Great knives are some of the best tools in your kitchen arsenal, but choosing the right ones can be tricky. Don’t worry, though; we’ve got you covered! A good knife is like a dance partner – one that feels perfect in your hand might feel clumsy to your friend, and that’s why you should try before you buy. Here’s how to choose the right kitchen knife.


Try several knives to find your ideal knife weight. Some believe that a hefty knife ‘falls’ with more force, while another school of thought prefers lighter blades that let you manoeuvre it more skillfully. Choose the weight that feels best in your hand.

An unbalanced knife makes you work harder. Judge balance by gripping the knife by its handle. The knife should not feel uncomfortably weighted towards any one side (blade or handle).

A 20 cm chef’s knife might feel too big for you to handle, but a 14 cm one won’t be useful when cutting a watermelon. Try different sizes and weigh them up against the tasks you perform most at home.

Bare Basics

You don’t need a complete set of pricey knives for successful kitchen escapades. A good chef’s knife and a couple of different paring knives will be versatile enough for most kitchen tasks. Use your chef’s knife for chopping, dicing and slicing and the paring knives for peeling and de-seeding.

Other essential knives in your knife drawer include a sturdy bread knife and a set of steak knives.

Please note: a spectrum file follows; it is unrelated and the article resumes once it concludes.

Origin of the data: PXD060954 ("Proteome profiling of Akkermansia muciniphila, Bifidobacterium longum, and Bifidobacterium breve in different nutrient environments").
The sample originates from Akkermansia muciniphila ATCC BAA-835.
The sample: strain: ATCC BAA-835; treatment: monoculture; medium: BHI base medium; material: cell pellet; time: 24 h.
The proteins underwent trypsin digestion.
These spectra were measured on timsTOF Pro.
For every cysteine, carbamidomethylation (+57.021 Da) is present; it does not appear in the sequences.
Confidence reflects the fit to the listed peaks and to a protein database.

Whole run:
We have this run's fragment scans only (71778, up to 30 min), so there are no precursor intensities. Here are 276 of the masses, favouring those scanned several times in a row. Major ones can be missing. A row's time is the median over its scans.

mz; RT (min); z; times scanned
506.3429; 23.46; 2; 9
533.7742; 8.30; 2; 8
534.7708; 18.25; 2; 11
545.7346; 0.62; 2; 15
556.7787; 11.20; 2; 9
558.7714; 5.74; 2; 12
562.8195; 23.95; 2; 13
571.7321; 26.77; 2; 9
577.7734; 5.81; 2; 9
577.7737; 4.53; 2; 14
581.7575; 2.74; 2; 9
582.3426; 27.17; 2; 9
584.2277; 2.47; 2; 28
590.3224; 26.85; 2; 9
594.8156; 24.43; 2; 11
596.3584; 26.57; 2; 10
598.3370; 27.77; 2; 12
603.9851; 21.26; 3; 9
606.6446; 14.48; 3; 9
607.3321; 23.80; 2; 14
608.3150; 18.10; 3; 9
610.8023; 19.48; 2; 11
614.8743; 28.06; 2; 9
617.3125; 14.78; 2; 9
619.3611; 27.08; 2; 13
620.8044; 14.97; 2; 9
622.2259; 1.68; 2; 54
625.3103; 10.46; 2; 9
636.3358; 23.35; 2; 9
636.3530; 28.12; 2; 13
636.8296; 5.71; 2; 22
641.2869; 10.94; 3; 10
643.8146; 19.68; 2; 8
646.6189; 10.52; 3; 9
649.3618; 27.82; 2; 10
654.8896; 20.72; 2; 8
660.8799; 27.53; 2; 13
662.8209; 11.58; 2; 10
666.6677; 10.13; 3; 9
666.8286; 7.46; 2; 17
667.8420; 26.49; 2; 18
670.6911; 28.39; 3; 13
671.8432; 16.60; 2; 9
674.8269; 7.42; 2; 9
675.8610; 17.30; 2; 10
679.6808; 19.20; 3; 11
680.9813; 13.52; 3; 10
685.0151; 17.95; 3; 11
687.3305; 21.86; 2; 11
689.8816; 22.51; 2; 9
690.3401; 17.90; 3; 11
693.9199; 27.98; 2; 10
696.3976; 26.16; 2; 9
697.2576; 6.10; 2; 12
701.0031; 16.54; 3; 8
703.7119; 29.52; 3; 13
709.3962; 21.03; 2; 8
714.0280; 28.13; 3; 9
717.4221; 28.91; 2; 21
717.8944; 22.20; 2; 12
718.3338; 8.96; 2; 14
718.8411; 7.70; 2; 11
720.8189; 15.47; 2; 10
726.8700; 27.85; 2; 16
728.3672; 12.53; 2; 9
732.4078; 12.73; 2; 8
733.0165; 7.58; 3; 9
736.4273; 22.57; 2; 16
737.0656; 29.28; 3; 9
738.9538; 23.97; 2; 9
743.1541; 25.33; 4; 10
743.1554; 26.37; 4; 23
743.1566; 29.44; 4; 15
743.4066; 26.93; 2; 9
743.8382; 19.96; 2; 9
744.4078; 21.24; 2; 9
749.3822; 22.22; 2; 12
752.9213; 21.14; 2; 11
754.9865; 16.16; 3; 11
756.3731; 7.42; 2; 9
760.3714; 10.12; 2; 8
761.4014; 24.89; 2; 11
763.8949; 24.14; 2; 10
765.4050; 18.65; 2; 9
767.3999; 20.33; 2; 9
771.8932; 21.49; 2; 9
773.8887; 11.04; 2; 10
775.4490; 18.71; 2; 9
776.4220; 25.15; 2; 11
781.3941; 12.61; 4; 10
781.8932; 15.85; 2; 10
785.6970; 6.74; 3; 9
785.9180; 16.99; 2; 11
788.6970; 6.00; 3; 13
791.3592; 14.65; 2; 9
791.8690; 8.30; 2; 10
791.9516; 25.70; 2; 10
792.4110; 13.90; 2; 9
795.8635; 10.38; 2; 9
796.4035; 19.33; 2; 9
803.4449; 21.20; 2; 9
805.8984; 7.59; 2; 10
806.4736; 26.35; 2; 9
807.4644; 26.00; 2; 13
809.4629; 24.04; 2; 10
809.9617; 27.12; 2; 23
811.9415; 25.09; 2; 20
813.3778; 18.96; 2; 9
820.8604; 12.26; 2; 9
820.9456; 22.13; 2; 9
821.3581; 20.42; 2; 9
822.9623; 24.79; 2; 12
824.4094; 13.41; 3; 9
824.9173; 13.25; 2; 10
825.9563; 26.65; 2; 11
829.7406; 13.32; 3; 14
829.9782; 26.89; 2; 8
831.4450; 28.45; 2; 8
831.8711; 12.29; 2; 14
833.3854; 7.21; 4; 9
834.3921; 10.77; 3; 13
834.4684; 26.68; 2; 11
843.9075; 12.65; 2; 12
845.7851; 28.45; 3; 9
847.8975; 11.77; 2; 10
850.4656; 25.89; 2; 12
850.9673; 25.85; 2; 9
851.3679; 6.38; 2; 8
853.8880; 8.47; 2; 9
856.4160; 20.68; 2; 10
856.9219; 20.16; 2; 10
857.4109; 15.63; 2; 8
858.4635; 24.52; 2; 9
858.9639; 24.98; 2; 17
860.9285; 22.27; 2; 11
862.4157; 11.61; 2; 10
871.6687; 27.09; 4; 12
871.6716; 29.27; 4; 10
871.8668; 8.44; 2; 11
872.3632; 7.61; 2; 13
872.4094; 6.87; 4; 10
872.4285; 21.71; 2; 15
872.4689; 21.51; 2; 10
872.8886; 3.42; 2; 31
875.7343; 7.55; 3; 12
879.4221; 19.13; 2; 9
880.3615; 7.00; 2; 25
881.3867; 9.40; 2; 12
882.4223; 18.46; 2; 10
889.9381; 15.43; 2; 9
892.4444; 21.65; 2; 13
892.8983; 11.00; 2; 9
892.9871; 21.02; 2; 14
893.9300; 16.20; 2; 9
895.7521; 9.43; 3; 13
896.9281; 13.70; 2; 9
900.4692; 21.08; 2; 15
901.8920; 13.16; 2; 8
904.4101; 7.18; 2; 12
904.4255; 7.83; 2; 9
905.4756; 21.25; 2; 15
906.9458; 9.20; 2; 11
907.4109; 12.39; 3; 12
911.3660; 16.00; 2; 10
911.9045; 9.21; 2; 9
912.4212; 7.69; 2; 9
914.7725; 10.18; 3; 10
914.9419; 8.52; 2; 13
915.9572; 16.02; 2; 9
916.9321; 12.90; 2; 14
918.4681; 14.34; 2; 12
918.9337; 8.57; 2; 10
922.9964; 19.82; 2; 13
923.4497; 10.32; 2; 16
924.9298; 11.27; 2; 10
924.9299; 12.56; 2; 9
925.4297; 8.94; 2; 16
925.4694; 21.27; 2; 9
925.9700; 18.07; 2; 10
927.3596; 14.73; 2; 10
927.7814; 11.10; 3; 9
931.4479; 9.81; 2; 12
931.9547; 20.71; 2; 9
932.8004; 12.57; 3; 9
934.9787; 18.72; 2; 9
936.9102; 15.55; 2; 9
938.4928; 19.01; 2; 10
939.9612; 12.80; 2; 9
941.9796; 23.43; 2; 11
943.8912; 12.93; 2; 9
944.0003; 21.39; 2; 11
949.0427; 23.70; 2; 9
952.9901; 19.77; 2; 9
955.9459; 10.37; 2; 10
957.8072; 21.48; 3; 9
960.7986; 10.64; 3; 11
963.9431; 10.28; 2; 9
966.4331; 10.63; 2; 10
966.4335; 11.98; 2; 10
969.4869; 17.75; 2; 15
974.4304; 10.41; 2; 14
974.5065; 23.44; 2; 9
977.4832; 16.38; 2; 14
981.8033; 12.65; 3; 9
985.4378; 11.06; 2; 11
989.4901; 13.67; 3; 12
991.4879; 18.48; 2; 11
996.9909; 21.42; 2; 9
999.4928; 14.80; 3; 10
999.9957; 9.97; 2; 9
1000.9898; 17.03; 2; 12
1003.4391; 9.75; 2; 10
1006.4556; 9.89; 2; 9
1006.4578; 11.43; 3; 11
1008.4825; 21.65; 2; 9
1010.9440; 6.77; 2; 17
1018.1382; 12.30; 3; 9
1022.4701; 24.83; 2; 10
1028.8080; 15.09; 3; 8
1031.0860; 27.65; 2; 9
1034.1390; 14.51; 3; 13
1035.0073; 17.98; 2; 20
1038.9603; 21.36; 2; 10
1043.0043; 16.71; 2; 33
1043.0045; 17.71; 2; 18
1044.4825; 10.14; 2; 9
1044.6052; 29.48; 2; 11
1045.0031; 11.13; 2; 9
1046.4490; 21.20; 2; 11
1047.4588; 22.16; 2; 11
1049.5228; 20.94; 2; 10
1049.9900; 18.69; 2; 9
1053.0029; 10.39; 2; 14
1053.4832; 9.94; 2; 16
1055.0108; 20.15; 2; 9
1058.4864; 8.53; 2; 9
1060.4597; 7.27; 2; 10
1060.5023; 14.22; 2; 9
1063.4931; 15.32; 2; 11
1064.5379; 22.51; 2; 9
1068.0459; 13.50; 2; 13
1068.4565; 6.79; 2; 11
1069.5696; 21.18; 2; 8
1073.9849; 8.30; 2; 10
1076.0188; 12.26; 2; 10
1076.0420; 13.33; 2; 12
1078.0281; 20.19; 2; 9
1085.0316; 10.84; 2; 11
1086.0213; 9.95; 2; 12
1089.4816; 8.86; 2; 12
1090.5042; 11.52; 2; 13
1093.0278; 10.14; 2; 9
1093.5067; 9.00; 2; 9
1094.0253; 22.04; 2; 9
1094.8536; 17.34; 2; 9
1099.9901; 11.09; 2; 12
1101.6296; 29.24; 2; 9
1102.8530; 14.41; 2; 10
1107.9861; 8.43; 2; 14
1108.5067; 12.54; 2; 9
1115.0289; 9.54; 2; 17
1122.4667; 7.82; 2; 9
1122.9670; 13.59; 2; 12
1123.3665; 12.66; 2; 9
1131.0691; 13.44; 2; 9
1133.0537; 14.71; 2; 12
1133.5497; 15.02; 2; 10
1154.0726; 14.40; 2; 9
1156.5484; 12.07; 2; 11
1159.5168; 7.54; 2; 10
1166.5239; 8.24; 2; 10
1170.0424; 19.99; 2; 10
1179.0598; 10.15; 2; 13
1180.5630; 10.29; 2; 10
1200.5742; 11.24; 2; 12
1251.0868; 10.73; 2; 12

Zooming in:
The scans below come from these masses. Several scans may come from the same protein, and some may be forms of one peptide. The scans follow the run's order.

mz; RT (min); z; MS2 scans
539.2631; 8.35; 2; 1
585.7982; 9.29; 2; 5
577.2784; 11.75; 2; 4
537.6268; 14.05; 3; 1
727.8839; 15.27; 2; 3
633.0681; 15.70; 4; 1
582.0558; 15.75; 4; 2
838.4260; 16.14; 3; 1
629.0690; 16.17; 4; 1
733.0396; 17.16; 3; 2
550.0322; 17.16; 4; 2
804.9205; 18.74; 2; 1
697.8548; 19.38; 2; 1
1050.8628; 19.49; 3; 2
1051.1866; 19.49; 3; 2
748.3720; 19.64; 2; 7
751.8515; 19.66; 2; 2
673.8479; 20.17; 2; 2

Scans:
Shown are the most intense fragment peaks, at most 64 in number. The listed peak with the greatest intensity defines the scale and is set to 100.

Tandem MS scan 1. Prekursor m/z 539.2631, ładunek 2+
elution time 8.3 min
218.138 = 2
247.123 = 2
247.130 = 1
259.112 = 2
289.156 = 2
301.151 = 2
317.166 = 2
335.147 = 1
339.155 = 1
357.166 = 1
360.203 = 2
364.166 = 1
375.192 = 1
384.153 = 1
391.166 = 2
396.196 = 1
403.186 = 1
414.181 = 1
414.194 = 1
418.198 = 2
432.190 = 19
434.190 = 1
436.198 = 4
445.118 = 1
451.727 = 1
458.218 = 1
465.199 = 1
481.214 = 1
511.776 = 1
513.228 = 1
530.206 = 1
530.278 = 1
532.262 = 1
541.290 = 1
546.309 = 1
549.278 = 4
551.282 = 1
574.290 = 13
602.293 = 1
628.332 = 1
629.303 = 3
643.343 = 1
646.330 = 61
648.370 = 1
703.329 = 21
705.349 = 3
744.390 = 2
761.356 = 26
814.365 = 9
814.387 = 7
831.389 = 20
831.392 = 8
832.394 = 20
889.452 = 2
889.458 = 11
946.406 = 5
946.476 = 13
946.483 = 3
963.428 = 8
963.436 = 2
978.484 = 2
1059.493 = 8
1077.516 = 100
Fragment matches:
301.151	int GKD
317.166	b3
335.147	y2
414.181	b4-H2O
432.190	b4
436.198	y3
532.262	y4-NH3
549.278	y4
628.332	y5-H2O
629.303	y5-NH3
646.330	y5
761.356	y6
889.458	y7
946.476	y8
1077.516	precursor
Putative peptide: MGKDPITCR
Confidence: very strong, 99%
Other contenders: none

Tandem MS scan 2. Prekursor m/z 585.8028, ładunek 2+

Level Up

Once you’ve got the basics, think about adding those knives that will make your cooking easier. A filleting knife, cleaver or mezzaluna, perhaps? Or would a de-boning knife and a dedicated carving knife make more sense? And don’t forget a sashimi knife if homemade sushi is
your thing.

Options For Days

You’ll find high-carbon stainless steel, forged, and ceramic knives when shopping. While the high-carbon stainless steel options are well-priced and will last you a lifetime, the forged options have a reputation for durability and balance. Knives made from super-hard ceramic have thin, incredibly sharp, and precise blades and hold their sharp edge longer than steel. But ceramic knives are still more of a compliment than a replacement for steel blades. Ceramics, however, lack a bolster and a thick heel; you’ll want something heftier
for hard squash, raw potatoes, and chicken bones.


A sharp knife ensures precise cutting and chopping and minimises the injury risk. To keep your blades in good condition, you don’t need to sharpen them as often as you think, but they will need regular honing. If you’re uncomfortable with your honing skills, ask your butcher to teach you or watch a couple of Youtube videos. You’ll be a pro in no time.

Power It Up

Modern electric knives offer increased power, improved safety, and carving accuracy with less exertion. When used correctly, they require little effort and can reduce carving time on everything from holiday roasts, brisket and roasted chicken. They’re also great for bread if you don’t already have a large serrated knife.

An excellent electric carving knife should fit comfortably in your hand and be easy to use and operate. In addition, the blades should be easy to insert, detach and remain secure during cutting. Although corded models are more stable and robust, the cordless versions are always more practical.

Our favourite kitchen knife selection:

1. Get rocking

A must-have for any kitchen: tramontina mincing knife mezzaluna

R428 00, takealot

2. Go east

Slice sashimi like a pro: global g series yanagi 30 cm sashimi knife

R2 399, yuppiechef

3. Carve away

Masterfully carve roasts: tim malzer kai kamagata 23 cm carving knife

R1 999, yuppiechef

4. Debone like a pro

Easily break down a chicken Scanpan classic 15 cm boning knife

R839, yuppiechef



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